Opg Power Ventures Dividends - OPG

Opg Power Ventures Dividends - OPG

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Stock Name Stock Symbol Market Stock Type
Opg Power Ventures Plc OPG London Ordinary Share
  Price Change Price Change % Stock Price Last Trade
0.00 0.0% 12.25 07:38:50
Open Price Low Price High Price Close Price Previous Close
12.25 12.25 12.25 12.25 12.25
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Industry Sector

Opg Power Ventures OPG Dividends History

Announcement Date Type Currency Dividend Amount Period Start Period End Ex Date Record Date Payment Date Total Dividend Amount

Top Dividend Posts

dave4545: Jeez that current chart is evil and I always think of OPG as terrific value
timbob2000: Agreed Chalky, we're talking about a company making good money and reducing debt. Sure we have some headwinds, cost of coal, plus effect of covid but overall OPG are and have been heading in the right direction for some time now. Plenty of companies out there making big losses year on year and with increasing debt levels, yet valuations are far higher than OPG. My only explanation for the lack of interest from the market is because we're talking about a coal burning company.
andycapp1: How low is a low PER? Look the only attraction with this is return of huge wads of cash and fir this, as with all things OPG, you are utterly reliant on the largesse of the Gupta man. If he wants to sprinkle rupees then he’ll do it. Coal is a pariah and no institution wants it no matter how much cash, how low the EBITDA/PER ratios. It’s all about cash to motivate a buyer and in that regard Gupta will do a deal to take it private to keep it all for himself (I suspect). So wouldn’t touch now with bargepole. I’ve learnt my lesson with him.
beangrinder: I think we can stop looking at this one for another 6 months now. Maybe 2022 earnings will increase with slower implementation of environmental measures, less concentrated shutdown etc. Debt reduction continues steadily meanwhile and some cash dividend income will come in. On balance the risk of this investment is much lower than a year or two ago and it should be worth Edison's 42p...but when!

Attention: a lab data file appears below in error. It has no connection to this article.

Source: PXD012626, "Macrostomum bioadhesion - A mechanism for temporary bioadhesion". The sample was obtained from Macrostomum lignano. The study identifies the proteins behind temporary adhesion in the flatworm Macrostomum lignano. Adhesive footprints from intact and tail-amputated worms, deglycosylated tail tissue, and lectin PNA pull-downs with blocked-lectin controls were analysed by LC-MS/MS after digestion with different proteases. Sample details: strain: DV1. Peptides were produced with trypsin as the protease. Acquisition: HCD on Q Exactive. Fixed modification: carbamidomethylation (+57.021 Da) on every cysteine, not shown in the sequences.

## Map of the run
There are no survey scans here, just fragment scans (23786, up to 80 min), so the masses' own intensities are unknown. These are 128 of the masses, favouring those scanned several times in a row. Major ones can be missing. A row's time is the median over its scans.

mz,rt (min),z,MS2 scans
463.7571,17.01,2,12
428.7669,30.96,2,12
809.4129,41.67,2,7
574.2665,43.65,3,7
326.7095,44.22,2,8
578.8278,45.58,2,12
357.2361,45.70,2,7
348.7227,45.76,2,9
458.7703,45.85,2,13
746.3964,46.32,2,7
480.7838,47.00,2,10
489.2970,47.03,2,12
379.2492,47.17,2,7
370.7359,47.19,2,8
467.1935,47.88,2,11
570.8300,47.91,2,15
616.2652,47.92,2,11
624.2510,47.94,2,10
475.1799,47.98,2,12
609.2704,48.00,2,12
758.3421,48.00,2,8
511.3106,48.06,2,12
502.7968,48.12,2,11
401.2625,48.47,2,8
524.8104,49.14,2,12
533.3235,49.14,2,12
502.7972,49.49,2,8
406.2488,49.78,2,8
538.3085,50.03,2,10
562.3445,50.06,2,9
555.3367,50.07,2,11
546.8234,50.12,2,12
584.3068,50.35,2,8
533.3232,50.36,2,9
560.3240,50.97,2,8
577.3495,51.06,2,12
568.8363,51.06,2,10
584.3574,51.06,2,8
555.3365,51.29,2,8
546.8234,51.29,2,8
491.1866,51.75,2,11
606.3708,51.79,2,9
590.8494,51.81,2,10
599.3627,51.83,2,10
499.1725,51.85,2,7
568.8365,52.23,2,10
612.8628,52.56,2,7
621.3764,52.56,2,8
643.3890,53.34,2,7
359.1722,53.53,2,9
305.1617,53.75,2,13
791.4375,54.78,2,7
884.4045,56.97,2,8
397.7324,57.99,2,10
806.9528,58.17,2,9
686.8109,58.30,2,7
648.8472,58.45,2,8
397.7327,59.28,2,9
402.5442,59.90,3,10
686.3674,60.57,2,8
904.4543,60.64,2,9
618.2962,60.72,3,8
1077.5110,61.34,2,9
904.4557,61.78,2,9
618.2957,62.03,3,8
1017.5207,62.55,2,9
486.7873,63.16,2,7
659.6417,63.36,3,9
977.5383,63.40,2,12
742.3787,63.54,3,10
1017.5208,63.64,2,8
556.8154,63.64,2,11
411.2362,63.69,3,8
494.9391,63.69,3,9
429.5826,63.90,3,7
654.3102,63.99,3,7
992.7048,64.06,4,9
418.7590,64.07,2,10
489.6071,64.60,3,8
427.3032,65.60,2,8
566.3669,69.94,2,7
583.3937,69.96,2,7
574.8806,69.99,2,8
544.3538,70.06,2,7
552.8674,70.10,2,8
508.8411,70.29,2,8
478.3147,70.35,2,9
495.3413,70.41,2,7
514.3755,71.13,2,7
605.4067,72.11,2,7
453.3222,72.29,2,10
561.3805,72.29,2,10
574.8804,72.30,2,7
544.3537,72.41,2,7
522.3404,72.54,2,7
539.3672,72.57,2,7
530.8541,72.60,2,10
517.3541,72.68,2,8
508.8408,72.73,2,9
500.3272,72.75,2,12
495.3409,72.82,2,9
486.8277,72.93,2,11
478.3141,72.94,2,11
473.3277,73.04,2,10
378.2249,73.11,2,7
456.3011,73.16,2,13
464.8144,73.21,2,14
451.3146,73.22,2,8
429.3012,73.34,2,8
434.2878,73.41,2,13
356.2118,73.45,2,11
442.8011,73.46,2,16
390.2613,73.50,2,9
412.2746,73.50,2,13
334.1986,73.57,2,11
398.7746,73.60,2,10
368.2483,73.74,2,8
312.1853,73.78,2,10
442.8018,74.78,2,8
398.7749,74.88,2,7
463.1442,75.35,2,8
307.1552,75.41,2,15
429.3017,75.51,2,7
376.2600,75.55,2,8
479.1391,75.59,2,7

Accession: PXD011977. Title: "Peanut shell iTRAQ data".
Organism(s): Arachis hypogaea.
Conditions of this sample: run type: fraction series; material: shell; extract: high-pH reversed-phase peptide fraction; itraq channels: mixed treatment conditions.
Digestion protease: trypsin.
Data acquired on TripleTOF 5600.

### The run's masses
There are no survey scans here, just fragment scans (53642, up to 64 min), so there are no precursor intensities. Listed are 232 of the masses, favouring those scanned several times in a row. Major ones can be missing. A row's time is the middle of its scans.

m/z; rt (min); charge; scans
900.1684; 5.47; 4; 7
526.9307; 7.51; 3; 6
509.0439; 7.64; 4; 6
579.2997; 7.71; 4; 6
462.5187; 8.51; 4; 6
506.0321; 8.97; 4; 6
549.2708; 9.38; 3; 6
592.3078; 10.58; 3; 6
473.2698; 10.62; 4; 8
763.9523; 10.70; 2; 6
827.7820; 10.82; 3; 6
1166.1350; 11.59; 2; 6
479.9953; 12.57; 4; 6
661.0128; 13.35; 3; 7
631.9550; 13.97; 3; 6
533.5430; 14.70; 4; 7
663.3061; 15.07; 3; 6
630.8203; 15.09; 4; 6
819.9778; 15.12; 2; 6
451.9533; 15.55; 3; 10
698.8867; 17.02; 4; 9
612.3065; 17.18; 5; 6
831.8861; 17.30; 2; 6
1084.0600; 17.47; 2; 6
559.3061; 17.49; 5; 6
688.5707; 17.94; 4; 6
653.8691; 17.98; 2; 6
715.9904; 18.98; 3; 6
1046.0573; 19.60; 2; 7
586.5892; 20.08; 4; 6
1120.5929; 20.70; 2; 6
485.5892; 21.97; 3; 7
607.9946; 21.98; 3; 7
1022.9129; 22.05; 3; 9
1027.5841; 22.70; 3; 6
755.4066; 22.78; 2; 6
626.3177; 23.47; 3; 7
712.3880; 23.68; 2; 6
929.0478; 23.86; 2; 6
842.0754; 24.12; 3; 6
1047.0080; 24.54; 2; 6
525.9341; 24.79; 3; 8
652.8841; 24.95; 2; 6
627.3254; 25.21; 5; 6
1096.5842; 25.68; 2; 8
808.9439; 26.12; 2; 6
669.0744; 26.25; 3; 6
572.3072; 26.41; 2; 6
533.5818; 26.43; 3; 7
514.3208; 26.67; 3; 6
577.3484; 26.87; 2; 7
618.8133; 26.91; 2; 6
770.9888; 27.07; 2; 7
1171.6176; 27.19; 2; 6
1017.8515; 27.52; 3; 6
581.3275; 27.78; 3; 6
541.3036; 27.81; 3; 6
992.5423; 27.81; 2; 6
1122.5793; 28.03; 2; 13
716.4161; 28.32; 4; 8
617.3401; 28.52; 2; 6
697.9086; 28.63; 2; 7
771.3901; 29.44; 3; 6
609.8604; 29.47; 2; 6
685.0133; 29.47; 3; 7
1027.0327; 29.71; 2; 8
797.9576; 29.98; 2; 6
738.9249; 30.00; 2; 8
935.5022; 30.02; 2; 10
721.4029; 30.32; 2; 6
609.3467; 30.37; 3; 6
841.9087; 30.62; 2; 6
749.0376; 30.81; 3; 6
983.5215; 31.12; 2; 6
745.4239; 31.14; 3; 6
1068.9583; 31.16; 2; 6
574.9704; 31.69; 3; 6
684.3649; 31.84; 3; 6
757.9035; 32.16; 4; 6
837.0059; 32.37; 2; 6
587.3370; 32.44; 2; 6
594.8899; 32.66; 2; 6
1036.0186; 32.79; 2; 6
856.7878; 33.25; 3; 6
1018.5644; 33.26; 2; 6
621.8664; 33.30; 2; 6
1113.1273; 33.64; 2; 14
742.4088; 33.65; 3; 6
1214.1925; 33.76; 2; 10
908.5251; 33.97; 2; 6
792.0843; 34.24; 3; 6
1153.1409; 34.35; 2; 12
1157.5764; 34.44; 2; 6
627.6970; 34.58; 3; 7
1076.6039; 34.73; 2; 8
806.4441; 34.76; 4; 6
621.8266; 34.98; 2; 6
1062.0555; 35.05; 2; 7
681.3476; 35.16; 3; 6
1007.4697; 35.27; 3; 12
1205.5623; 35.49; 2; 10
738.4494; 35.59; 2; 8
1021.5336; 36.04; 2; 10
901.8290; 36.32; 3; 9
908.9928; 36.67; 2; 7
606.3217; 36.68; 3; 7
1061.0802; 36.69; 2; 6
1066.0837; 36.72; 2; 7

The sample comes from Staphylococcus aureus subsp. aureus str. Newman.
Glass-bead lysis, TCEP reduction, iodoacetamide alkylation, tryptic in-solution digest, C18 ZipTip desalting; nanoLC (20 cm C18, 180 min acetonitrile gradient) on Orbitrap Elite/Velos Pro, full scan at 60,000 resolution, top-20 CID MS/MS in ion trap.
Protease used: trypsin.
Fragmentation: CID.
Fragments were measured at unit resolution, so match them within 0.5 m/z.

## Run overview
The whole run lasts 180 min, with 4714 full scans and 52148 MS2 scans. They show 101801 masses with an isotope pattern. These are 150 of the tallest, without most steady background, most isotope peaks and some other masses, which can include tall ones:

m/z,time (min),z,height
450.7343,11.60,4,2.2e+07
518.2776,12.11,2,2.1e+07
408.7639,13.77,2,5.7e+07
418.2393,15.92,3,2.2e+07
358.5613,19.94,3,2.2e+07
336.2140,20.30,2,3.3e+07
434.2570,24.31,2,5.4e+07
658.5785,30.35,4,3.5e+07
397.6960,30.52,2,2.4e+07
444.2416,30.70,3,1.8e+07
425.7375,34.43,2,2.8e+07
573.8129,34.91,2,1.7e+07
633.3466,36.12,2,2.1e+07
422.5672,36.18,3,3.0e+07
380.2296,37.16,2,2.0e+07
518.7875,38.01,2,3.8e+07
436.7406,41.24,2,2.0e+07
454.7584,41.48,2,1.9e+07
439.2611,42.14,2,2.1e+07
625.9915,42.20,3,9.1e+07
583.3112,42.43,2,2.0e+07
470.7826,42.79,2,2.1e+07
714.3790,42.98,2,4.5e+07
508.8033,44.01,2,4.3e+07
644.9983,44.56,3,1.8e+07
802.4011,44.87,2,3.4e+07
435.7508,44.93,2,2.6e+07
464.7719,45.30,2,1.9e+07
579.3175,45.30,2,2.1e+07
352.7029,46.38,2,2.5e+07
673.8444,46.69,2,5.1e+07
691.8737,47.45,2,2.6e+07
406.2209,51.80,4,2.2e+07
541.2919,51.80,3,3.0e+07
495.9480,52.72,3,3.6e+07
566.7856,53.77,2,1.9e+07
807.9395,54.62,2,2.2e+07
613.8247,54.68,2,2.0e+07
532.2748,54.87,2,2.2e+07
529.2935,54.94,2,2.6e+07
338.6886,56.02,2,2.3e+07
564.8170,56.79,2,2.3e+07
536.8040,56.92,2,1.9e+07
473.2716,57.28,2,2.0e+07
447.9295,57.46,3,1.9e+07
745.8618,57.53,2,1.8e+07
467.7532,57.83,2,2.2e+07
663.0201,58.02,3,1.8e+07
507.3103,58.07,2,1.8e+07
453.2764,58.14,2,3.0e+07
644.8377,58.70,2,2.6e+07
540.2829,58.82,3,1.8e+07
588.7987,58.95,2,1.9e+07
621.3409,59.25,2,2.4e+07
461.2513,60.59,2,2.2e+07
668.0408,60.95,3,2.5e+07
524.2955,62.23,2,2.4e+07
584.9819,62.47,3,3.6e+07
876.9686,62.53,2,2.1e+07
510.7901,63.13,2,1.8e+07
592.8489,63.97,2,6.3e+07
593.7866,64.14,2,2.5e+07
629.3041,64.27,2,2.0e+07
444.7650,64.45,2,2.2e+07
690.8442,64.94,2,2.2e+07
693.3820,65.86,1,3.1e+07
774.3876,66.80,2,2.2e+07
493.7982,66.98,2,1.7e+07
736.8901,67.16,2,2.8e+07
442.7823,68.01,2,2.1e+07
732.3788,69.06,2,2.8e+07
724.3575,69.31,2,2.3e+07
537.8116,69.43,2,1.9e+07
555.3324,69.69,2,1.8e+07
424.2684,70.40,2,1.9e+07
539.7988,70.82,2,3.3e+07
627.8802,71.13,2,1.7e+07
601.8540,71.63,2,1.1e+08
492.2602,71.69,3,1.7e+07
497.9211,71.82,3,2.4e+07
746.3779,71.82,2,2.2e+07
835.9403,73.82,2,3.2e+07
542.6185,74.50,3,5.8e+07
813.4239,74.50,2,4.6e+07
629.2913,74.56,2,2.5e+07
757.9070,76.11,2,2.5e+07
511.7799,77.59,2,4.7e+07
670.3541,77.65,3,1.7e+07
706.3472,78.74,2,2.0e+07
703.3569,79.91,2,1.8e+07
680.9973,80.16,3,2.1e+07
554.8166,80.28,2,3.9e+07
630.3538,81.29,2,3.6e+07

jozo: Hi Rivaldo, Agree it’s a very concerning story in India just now. It’s also really difficult to see how the short term will play out with Modi determined to keep everything going. I do think however, that plans to close state borders will not impact Opg too much. Also seems that Chennai is not one of the hotspots (see link below), so with state borders closed I wonder if the local economies will continue as normal with little or no effect on opg https://www.google.com/search?q=india+covid&client=safari&channel=iphone_bm&sxsrf=ALeKk01ZA1UyZBAQM5xkv3epzWFG8uONdQ%3A1619168185421&source=hp&ei=uYuCYJ-VF8KulwTX5afQCA&oq=india&gs_lcp=ChFtb2JpbGUtZ3dzLXdpei1ocBABGAAyCAgAELEDEIMBMggIABCxAxCDATIICAAQsQMQgwEyCAguELEDEIMBMggIABCxAxCDATIICAAQsQMQgwEyCAgAELEDEIMBMggIABCxAxCDAToHCCMQ6gIQJzoOCC4QsQMQxwEQowIQkwI6CwguELEDEMcBEKMCOgIILjoFCAAQsQM6CwgAELEDEIMBEMkDOgUIABCSAzoFCC4QsQNQhx1YrChg8jNoAXAAeACAAX2IAcIEkgEDMS40mAEAoAEBsAEP&sclient=mobile-gws-wiz-hp
stur7672: OPG (AIM: OPG), the developer and operator of power generation plants in India, announces that its maiden dividend, an interim dividend of 0.26p per share, will be paid on 16 February 2017 to shareholders. A scrip alternative was also offered. Ps if I remember correctly there was an issue and payment was delayed I think they also paid a final dividend in cash that year with scrip option.
jeffian: I'm not really following that. OPG has never paid out a (cash) dividend in their life. The last scrip dividend (share issue) was equivalent to 3.3% yield at the time of issue. Of course, scrip issues feel good on a rising share price, but not so good when it falls. Either way, I'm not sure I've had anything yet from OPG which is "spectacularly good".